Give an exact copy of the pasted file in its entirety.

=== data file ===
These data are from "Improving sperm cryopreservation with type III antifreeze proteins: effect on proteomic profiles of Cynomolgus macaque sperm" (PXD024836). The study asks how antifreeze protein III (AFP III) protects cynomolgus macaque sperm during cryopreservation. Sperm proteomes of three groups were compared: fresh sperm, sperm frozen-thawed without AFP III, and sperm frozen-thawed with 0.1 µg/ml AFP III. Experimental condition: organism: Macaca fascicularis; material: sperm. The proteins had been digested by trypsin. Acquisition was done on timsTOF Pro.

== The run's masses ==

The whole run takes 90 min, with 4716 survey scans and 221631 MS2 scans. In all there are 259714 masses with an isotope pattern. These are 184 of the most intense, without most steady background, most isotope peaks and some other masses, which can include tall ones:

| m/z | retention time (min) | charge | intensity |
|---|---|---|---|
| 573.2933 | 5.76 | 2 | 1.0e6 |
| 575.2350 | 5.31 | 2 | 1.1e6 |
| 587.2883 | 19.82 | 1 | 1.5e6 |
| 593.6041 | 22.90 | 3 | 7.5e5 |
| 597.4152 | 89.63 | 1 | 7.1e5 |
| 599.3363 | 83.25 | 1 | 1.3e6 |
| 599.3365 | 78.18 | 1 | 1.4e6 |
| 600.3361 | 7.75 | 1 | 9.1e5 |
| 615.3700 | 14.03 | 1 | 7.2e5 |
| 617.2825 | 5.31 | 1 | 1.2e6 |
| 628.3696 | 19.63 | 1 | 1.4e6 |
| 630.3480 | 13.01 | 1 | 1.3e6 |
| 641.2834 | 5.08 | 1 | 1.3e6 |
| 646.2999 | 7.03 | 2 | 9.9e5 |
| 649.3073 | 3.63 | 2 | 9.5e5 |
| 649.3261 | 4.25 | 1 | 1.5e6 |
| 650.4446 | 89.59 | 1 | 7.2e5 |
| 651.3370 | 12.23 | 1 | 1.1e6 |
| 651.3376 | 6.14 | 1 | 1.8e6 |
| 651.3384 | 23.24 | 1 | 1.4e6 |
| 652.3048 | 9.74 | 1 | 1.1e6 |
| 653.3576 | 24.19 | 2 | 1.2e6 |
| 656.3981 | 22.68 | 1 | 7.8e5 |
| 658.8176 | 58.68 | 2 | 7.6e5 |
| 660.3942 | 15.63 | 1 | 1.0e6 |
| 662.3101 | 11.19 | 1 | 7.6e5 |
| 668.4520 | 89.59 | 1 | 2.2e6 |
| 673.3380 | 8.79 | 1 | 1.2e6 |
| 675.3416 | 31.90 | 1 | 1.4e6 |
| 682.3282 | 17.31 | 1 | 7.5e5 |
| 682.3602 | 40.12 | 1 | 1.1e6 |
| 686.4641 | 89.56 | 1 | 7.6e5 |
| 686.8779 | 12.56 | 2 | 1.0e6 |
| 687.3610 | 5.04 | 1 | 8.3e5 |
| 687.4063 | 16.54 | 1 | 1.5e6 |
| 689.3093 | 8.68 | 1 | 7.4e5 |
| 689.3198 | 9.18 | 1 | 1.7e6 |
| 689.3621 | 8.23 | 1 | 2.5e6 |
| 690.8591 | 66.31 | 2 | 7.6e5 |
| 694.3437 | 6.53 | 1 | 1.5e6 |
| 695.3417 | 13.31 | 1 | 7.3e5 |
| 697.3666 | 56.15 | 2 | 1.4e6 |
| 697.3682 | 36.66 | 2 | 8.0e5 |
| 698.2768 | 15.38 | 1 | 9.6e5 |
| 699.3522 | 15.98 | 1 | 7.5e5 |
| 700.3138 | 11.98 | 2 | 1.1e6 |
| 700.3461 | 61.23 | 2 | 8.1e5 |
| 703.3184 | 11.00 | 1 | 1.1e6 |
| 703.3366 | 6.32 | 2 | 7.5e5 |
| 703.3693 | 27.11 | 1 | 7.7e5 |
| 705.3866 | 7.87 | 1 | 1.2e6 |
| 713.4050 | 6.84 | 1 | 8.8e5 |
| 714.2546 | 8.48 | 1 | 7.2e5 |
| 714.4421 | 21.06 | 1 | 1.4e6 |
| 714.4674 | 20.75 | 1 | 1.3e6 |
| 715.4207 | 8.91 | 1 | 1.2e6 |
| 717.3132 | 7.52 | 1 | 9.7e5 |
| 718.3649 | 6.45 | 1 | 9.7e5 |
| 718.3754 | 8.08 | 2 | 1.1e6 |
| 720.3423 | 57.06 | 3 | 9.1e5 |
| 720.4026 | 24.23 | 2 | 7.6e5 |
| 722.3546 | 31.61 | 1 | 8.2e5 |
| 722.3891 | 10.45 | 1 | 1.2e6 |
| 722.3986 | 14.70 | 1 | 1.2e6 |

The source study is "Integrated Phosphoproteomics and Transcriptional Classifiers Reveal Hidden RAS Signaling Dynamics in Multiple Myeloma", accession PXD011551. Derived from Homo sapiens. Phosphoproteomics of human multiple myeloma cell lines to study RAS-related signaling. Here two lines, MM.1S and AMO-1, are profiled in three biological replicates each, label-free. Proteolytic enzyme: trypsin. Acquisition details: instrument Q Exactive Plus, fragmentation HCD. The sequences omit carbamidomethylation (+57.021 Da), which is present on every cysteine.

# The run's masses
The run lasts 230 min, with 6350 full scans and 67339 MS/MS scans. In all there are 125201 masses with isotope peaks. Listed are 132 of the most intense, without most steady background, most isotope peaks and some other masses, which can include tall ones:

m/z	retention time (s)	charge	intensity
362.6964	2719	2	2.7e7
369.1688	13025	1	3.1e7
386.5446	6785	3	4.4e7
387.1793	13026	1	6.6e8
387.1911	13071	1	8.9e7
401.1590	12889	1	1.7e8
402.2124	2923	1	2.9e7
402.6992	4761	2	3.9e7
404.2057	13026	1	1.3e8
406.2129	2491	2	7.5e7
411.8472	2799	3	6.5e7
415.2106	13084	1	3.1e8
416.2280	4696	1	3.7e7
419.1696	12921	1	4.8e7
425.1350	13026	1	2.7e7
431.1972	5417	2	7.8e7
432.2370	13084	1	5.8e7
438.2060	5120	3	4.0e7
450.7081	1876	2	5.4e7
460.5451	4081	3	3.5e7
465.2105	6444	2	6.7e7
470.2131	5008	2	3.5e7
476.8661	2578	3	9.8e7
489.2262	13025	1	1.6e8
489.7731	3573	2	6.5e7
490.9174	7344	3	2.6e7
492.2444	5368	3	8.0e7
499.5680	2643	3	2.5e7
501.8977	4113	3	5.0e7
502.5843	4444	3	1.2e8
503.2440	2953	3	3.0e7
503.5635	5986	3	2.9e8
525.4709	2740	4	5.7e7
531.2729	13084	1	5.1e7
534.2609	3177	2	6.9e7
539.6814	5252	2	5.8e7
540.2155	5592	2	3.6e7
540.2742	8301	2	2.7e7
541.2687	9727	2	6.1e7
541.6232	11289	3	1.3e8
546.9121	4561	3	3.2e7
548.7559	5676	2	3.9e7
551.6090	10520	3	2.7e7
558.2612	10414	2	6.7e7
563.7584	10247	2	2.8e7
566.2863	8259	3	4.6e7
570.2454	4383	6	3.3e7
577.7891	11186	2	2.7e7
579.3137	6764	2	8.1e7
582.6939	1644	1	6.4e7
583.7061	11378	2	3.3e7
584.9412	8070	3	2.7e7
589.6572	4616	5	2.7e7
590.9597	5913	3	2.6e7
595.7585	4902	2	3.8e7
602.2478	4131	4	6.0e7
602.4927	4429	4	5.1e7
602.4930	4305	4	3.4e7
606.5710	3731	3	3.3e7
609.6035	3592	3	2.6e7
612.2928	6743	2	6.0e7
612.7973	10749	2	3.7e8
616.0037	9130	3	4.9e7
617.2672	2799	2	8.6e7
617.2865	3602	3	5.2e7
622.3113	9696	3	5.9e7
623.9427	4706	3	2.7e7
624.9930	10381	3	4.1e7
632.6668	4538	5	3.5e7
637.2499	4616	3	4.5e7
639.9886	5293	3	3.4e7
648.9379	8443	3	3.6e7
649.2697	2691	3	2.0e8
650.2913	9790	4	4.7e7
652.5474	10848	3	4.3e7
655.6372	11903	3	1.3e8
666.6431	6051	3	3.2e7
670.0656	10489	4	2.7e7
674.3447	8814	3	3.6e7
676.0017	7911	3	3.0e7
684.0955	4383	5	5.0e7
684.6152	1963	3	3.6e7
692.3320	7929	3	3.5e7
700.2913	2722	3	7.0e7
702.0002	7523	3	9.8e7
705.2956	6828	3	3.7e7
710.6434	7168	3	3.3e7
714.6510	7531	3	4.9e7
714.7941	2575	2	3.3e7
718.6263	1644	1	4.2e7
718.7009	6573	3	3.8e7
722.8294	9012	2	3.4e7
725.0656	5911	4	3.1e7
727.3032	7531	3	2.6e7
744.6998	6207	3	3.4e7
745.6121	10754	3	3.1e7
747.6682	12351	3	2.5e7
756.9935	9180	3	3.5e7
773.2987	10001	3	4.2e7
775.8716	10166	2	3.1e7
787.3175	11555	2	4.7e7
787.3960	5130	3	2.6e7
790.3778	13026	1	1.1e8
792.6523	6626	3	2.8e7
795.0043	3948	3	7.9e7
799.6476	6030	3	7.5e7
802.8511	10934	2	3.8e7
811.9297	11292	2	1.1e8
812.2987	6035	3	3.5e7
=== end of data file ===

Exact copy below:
These data are from "Improving sperm cryopreservation with type III antifreeze proteins: effect on proteomic profiles of Cynomolgus macaque sperm" (PXD024836). The study asks how antifreeze protein III (AFP III) protects cynomolgus macaque sperm during cryopreservation. Sperm proteomes of three groups were compared: fresh sperm, sperm frozen-thawed without AFP III, and sperm frozen-thawed with 0.1 µg/ml AFP III. Experimental condition: organism: Macaca fascicularis; material: sperm. The proteins had been digested by trypsin. Acquisition was done on timsTOF Pro.

== The run's masses ==

The whole run takes 90 min, with 4716 survey scans and 221631 MS2 scans. In all there are 259714 masses with an isotope pattern. These are 184 of the most intense, without most steady background, most isotope peaks and some other masses, which can include tall ones:

| m/z | retention time (min) | charge | intensity |
|---|---|---|---|
| 573.2933 | 5.76 | 2 | 1.0e6 |
| 575.2350 | 5.31 | 2 | 1.1e6 |
| 587.2883 | 19.82 | 1 | 1.5e6 |
| 593.6041 | 22.90 | 3 | 7.5e5 |
| 597.4152 | 89.63 | 1 | 7.1e5 |
| 599.3363 | 83.25 | 1 | 1.3e6 |
| 599.3365 | 78.18 | 1 | 1.4e6 |
| 600.3361 | 7.75 | 1 | 9.1e5 |
| 615.3700 | 14.03 | 1 | 7.2e5 |
| 617.2825 | 5.31 | 1 | 1.2e6 |
| 628.3696 | 19.63 | 1 | 1.4e6 |
| 630.3480 | 13.01 | 1 | 1.3e6 |
| 641.2834 | 5.08 | 1 | 1.3e6 |
| 646.2999 | 7.03 | 2 | 9.9e5 |
| 649.3073 | 3.63 | 2 | 9.5e5 |
| 649.3261 | 4.25 | 1 | 1.5e6 |
| 650.4446 | 89.59 | 1 | 7.2e5 |
| 651.3370 | 12.23 | 1 | 1.1e6 |
| 651.3376 | 6.14 | 1 | 1.8e6 |
| 651.3384 | 23.24 | 1 | 1.4e6 |
| 652.3048 | 9.74 | 1 | 1.1e6 |
| 653.3576 | 24.19 | 2 | 1.2e6 |
| 656.3981 | 22.68 | 1 | 7.8e5 |
| 658.8176 | 58.68 | 2 | 7.6e5 |
| 660.3942 | 15.63 | 1 | 1.0e6 |
| 662.3101 | 11.19 | 1 | 7.6e5 |
| 668.4520 | 89.59 | 1 | 2.2e6 |
| 673.3380 | 8.79 | 1 | 1.2e6 |
| 675.3416 | 31.90 | 1 | 1.4e6 |
| 682.3282 | 17.31 | 1 | 7.5e5 |
| 682.3602 | 40.12 | 1 | 1.1e6 |
| 686.4641 | 89.56 | 1 | 7.6e5 |
| 686.8779 | 12.56 | 2 | 1.0e6 |
| 687.3610 | 5.04 | 1 | 8.3e5 |
| 687.4063 | 16.54 | 1 | 1.5e6 |
| 689.3093 | 8.68 | 1 | 7.4e5 |
| 689.3198 | 9.18 | 1 | 1.7e6 |
| 689.3621 | 8.23 | 1 | 2.5e6 |
| 690.8591 | 66.31 | 2 | 7.6e5 |
| 694.3437 | 6.53 | 1 | 1.5e6 |
| 695.3417 | 13.31 | 1 | 7.3e5 |
| 697.3666 | 56.15 | 2 | 1.4e6 |
| 697.3682 | 36.66 | 2 | 8.0e5 |
| 698.2768 | 15.38 | 1 | 9.6e5 |
| 699.3522 | 15.98 | 1 | 7.5e5 |
| 700.3138 | 11.98 | 2 | 1.1e6 |
| 700.3461 | 61.23 | 2 | 8.1e5 |
| 703.3184 | 11.00 | 1 | 1.1e6 |
| 703.3366 | 6.32 | 2 | 7.5e5 |
| 703.3693 | 27.11 | 1 | 7.7e5 |
| 705.3866 | 7.87 | 1 | 1.2e6 |
| 713.4050 | 6.84 | 1 | 8.8e5 |
| 714.2546 | 8.48 | 1 | 7.2e5 |
| 714.4421 | 21.06 | 1 | 1.4e6 |
| 714.4674 | 20.75 | 1 | 1.3e6 |
| 715.4207 | 8.91 | 1 | 1.2e6 |
| 717.3132 | 7.52 | 1 | 9.7e5 |
| 718.3649 | 6.45 | 1 | 9.7e5 |
| 718.3754 | 8.08 | 2 | 1.1e6 |
| 720.3423 | 57.06 | 3 | 9.1e5 |
| 720.4026 | 24.23 | 2 | 7.6e5 |
| 722.3546 | 31.61 | 1 | 8.2e5 |
| 722.3891 | 10.45 | 1 | 1.2e6 |
| 722.3986 | 14.70 | 1 | 1.2e6 |

The source study is "Integrated Phosphoproteomics and Transcriptional Classifiers Reveal Hidden RAS Signaling Dynamics in Multiple Myeloma", accession PXD011551. Derived from Homo sapiens. Phosphoproteomics of human multiple myeloma cell lines to study RAS-related signaling. Here two lines, MM.1S and AMO-1, are profiled in three biological replicates each, label-free. Proteolytic enzyme: trypsin. Acquisition details: instrument Q Exactive Plus, fragmentation HCD. The sequences omit carbamidomethylation (+57.021 Da), which is present on every cysteine.

# The run's masses
The run lasts 230 min, with 6350 full scans and 67339 MS/MS scans. In all there are 125201 masses with isotope peaks. Listed are 132 of the most intense, without most steady background, most isotope peaks and some other masses, which can include tall ones:

m/z	retention time (s)	charge	intensity
362.6964	2719	2	2.7e7
369.1688	13025	1	3.1e7
386.5446	6785	3	4.4e7
387.1793	13026	1	6.6e8
387.1911	13071	1	8.9e7
401.1590	12889	1	1.7e8
402.2124	2923	1	2.9e7
402.6992	4761	2	3.9e7
404.2057	13026	1	1.3e8
406.2129	2491	2	7.5e7
411.8472	2799	3	6.5e7
415.2106	13084	1	3.1e8
416.2280	4696	1	3.7e7
419.1696	12921	1	4.8e7
425.1350	13026	1	2.7e7
431.1972	5417	2	7.8e7
432.2370	13084	1	5.8e7
438.2060	5120	3	4.0e7
450.7081	1876	2	5.4e7
460.5451	4081	3	3.5e7
465.2105	6444	2	6.7e7
470.2131	5008	2	3.5e7
476.8661	2578	3	9.8e7
489.2262	13025	1	1.6e8
489.7731	3573	2	6.5e7
490.9174	7344	3	2.6e7
492.2444	5368	3	8.0e7
499.5680	2643	3	2.5e7
501.8977	4113	3	5.0e7
502.5843	4444	3	1.2e8
503.2440	2953	3	3.0e7
503.5635	5986	3	2.9e8
525.4709	2740	4	5.7e7
531.2729	13084	1	5.1e7
534.2609	3177	2	6.9e7
539.6814	5252	2	5.8e7
540.2155	5592	2	3.6e7
540.2742	8301	2	2.7e7
541.2687	9727	2	6.1e7
541.6232	11289	3	1.3e8
546.9121	4561	3	3.2e7
548.7559	5676	2	3.9e7
551.6090	10520	3	2.7e7
558.2612	10414	2	6.7e7
563.7584	10247	2	2.8e7
566.2863	8259	3	4.6e7
570.2454	4383	6	3.3e7
577.7891	11186	2	2.7e7
579.3137	6764	2	8.1e7
582.6939	1644	1	6.4e7
583.7061	11378	2	3.3e7
584.9412	8070	3	2.7e7
589.6572	4616	5	2.7e7
590.9597	5913	3	2.6e7
595.7585	4902	2	3.8e7
602.2478	4131	4	6.0e7
602.4927	4429	4	5.1e7
602.4930	4305	4	3.4e7
606.5710	3731	3	3.3e7
609.6035	3592	3	2.6e7
612.2928	6743	2	6.0e7
612.7973	10749	2	3.7e8
616.0037	9130	3	4.9e7
617.2672	2799	2	8.6e7
617.2865	3602	3	5.2e7
622.3113	9696	3	5.9e7
623.9427	4706	3	2.7e7
624.9930	10381	3	4.1e7
632.6668	4538	5	3.5e7
637.2499	4616	3	4.5e7
639.9886	5293	3	3.4e7
648.9379	8443	3	3.6e7
649.2697	2691	3	2.0e8
650.2913	9790	4	4.7e7
652.5474	10848	3	4.3e7
655.6372	11903	3	1.3e8
666.6431	6051	3	3.2e7
670.0656	10489	4	2.7e7
674.3447	8814	3	3.6e7
676.0017	7911	3	3.0e7
684.0955	4383	5	5.0e7
684.6152	1963	3	3.6e7
692.3320	7929	3	3.5e7
700.2913	2722	3	7.0e7
702.0002	7523	3	9.8e7
705.2956	6828	3	3.7e7
710.6434	7168	3	3.3e7
714.6510	7531	3	4.9e7
714.7941	2575	2	3.3e7
718.6263	1644	1	4.2e7
718.7009	6573	3	3.8e7
722.8294	9012	2	3.4e7
725.0656	5911	4	3.1e7
727.3032	7531	3	2.6e7
744.6998	6207	3	3.4e7
745.6121	10754	3	3.1e7
747.6682	12351	3	2.5e7
756.9935	9180	3	3.5e7
773.2987	10001	3	4.2e7
775.8716	10166	2	3.1e7
787.3175	11555	2	4.7e7
787.3960	5130	3	2.6e7
790.3778	13026	1	1.1e8
792.6523	6626	3	2.8e7
795.0043	3948	3	7.9e7
799.6476	6030	3	7.5e7
802.8511	10934	2	3.8e7
811.9297	11292	2	1.1e8
812.2987	6035	3	3.5e7